Republicans, already on the defensive this week over a drop in the unemployment rate and new polls showing President Obama besting Mitt Romney in an election match-up, are going ballistic over a Clint Eastwood Super Bowl ad.
The ad, sponsored by Chrysler has Eastwood, a Republican, touting progress in the economic recovery and particularly the auto bailout. Eastwood says, ""It's halftime. Both teams are in their locker rooms discussing what they can do to win this game in the second half."
The ad goes on to point to the ability of Americans to come together during times of crisis and act as one. "People are out of work, and they're hurting. And they're all wondering what they're gonna do to make a comeback. And we're all scared because this isn't a game. The people of Detroit know a little something about this. They almost lost everything. But we all pulled together, now Motor City is fighting again."
GOP strategist Karl Rove says he was offended by the ad. "I was, frankly, offended by it. I'm a huge fan of Clint Eastwood, I thought it was an extremely well-done ad, but it is a sign of what happens when you have Chicago-style politics, and the President of the United States and his political minions are, in essence, using our tax dollars to buy corporate advertising and the best-wishes of the management which has benefited by getting a bunch of our money that they'll never pay back."
Determined not to allow facts to get in the way of his rhetoric, Rove ignored that both Chrysler and GM have paid back their bailout loans with interest.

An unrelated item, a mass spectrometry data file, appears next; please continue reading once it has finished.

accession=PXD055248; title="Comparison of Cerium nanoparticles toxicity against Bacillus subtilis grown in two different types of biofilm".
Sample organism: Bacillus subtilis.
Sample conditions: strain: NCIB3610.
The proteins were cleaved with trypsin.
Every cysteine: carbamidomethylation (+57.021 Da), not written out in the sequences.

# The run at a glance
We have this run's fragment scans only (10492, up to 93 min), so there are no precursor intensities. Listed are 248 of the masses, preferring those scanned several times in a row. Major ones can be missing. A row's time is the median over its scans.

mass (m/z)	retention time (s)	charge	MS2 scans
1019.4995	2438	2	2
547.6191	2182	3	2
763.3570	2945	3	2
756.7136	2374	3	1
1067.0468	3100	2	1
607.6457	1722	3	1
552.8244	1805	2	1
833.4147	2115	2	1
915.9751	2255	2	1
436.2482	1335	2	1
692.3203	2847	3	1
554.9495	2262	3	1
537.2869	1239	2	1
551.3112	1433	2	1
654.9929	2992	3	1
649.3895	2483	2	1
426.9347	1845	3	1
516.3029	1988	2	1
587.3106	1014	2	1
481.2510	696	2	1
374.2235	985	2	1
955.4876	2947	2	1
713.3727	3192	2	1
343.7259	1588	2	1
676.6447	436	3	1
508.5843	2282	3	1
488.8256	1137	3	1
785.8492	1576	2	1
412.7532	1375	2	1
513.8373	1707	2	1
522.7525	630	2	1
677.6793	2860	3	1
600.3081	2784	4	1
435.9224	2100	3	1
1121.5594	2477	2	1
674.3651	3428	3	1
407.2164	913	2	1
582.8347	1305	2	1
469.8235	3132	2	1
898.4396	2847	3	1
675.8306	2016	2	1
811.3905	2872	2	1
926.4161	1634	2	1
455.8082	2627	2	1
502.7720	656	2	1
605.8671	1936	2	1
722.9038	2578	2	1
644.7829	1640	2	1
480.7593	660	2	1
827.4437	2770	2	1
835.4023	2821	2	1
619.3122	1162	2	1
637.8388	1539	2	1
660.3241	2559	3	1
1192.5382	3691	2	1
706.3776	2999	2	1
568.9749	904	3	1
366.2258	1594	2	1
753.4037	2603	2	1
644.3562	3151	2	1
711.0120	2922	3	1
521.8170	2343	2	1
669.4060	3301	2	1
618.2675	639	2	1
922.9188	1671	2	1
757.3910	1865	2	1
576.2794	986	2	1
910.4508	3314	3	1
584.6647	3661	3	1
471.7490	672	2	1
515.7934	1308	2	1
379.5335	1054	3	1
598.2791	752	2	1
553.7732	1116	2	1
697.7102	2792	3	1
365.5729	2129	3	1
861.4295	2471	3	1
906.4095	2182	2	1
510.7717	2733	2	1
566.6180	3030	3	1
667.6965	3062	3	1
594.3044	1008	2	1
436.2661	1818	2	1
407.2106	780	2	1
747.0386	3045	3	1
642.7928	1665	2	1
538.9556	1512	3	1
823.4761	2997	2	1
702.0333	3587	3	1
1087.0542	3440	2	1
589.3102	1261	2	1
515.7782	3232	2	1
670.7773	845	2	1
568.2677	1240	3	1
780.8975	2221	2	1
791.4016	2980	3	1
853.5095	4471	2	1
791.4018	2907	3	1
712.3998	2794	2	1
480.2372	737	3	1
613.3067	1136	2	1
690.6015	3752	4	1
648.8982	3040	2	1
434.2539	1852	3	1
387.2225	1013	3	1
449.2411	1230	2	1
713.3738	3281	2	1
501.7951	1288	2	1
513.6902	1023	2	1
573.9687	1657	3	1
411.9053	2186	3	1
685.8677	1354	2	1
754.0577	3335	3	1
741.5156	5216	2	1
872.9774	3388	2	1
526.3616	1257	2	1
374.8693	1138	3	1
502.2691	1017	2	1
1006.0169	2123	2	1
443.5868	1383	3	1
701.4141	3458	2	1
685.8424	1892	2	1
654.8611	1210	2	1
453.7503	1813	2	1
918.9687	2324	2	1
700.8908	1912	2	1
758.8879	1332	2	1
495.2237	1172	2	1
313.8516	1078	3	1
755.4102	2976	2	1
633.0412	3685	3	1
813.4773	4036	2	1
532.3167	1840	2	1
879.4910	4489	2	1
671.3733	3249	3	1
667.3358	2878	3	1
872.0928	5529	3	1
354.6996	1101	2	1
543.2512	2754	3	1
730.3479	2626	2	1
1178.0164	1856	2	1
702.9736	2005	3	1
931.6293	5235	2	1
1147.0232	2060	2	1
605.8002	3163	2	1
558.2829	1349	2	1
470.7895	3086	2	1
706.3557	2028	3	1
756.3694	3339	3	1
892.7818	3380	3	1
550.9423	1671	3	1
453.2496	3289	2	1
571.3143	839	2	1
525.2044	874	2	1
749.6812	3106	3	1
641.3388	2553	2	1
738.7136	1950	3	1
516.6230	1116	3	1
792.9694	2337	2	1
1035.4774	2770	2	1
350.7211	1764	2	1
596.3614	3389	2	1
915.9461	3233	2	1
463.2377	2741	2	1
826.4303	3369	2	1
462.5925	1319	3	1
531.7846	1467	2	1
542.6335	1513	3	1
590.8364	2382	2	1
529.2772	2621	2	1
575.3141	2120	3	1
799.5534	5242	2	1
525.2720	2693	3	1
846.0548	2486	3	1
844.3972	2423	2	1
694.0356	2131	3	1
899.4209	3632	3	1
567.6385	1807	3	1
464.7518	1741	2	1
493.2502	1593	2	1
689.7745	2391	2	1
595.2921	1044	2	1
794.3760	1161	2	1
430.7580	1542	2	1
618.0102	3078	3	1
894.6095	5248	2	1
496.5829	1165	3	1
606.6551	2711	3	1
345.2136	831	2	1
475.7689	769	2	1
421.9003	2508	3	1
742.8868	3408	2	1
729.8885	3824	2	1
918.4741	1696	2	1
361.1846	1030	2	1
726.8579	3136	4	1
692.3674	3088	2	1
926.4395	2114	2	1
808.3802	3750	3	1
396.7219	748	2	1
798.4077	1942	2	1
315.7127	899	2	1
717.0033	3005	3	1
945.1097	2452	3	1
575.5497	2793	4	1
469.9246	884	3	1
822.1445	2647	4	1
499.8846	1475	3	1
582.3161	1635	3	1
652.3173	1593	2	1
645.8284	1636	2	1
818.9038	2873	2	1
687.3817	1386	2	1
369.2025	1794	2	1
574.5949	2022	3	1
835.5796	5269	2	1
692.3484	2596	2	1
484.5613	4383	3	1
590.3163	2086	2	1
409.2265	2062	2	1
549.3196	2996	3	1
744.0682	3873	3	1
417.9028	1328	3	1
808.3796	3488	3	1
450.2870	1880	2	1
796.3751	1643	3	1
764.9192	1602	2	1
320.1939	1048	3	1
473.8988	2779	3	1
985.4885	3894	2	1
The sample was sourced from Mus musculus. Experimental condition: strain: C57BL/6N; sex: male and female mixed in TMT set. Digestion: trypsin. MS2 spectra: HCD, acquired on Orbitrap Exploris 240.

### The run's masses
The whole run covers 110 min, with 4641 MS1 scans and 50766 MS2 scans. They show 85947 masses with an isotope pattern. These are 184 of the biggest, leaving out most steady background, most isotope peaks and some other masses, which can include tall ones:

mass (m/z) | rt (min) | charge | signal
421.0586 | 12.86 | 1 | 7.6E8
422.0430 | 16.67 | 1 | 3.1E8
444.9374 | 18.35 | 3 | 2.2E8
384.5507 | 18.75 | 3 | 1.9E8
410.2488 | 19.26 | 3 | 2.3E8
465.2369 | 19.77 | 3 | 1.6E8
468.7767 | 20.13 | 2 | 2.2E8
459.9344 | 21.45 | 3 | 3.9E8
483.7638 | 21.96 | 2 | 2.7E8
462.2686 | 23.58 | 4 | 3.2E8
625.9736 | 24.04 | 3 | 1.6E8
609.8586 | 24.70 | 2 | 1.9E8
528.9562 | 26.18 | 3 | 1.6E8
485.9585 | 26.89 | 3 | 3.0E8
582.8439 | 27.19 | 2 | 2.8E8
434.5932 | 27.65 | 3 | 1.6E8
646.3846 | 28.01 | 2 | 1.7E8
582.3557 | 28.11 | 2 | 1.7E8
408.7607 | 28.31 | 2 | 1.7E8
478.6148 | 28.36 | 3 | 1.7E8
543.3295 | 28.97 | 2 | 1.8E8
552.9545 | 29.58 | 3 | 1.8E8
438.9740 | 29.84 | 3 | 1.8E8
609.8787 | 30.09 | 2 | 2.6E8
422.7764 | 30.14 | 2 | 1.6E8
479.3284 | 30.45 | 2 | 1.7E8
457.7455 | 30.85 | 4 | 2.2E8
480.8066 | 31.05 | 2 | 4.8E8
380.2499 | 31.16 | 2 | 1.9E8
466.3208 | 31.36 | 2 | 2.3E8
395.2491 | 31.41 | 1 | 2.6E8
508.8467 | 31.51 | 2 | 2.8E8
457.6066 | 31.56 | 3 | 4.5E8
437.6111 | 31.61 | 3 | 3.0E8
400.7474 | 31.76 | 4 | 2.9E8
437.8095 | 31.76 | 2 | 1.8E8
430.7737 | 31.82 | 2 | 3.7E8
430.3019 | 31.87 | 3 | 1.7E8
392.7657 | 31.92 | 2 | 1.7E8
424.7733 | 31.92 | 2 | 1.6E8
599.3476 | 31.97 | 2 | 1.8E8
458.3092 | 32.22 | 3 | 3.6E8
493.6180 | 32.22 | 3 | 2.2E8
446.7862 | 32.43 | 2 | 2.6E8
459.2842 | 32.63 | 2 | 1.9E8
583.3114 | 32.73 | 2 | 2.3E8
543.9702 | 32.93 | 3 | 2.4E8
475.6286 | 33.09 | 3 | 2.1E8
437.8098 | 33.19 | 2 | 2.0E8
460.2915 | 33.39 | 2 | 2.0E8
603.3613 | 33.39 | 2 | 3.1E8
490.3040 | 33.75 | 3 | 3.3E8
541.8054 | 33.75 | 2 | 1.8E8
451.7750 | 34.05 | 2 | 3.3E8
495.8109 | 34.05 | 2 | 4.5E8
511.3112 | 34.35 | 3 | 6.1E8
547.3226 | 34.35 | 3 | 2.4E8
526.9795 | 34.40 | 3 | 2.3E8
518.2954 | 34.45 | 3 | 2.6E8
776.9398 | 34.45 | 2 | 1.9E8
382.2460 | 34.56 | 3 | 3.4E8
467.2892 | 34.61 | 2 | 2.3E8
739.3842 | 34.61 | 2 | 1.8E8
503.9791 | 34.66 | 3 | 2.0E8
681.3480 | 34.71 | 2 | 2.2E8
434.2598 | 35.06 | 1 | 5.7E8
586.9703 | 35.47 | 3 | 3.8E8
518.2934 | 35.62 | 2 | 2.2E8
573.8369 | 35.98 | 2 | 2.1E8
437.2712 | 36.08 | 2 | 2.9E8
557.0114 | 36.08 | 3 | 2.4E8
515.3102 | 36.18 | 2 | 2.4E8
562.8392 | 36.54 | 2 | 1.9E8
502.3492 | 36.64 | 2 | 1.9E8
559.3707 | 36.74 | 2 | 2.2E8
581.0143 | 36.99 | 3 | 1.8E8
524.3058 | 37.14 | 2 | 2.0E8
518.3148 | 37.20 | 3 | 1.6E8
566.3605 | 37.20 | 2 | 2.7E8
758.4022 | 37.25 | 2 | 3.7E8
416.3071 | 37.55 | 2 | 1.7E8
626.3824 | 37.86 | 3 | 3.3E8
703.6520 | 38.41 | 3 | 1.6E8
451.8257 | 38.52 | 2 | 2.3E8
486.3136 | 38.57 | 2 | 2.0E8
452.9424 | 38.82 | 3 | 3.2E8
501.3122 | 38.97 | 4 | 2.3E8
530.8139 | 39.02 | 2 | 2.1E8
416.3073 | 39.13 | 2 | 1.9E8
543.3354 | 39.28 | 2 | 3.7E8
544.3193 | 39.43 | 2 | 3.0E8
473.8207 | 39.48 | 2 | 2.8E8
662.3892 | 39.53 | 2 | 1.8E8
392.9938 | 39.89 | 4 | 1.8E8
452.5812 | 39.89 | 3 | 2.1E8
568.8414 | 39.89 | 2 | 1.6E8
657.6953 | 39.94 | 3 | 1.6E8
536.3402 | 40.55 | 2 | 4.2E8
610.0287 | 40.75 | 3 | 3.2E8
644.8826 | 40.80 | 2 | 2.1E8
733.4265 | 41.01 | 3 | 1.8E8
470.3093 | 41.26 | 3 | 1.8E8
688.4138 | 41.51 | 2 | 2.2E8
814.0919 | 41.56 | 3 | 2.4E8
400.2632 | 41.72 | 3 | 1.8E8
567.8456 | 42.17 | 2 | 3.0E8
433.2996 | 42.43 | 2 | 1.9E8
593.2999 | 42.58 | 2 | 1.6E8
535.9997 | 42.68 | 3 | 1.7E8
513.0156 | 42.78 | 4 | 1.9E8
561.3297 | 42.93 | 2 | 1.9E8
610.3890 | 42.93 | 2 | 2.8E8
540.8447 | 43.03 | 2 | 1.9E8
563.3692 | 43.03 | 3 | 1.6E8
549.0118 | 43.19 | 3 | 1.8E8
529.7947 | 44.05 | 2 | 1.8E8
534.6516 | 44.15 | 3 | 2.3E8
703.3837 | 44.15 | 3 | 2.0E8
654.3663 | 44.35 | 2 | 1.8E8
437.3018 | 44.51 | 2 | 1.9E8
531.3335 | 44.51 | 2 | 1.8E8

Conservative ideologue Michelle Malkin didn't care for it either, tweeting: "Agh. WTH? Did I just see Clint Eastwood fronting an auto bailout ad??? #SuperBowl"
Right-wing policy wonk Mary Matalin had another view. "It's certainly not a pro-Obama commercial; it's a car commercial," she told CNN.
Over 110 million people watched the Super Bowl.
Eastwood, who reportedly opposed the auto bailout, retorted that he's not supporting President Obama. "I am certainly not politically affiliated with Mr. Obama," Eastwood said in a statement released to Fox News. "I am not supporting any politician at this time."
Obama advisor David Axelrod was pleased with the ad. "I knew nothing about the ad until I saw it," Axelrod said on MSNBC Tuesday morning. "Honestly, I don't understand why every American doesn't feel good about the fact that the auto industry is coming back."
Over 250,000 have viewed the ad on YouTube.
Eastwood's 2008 movie "Gran Torino" was made in Detroit.
Photo: Clint Eastwood featured in an ad titled "It's Halftime In America," which aired during Super Bowl XVLI, Feb. 5. Chrysler Group LLC/AP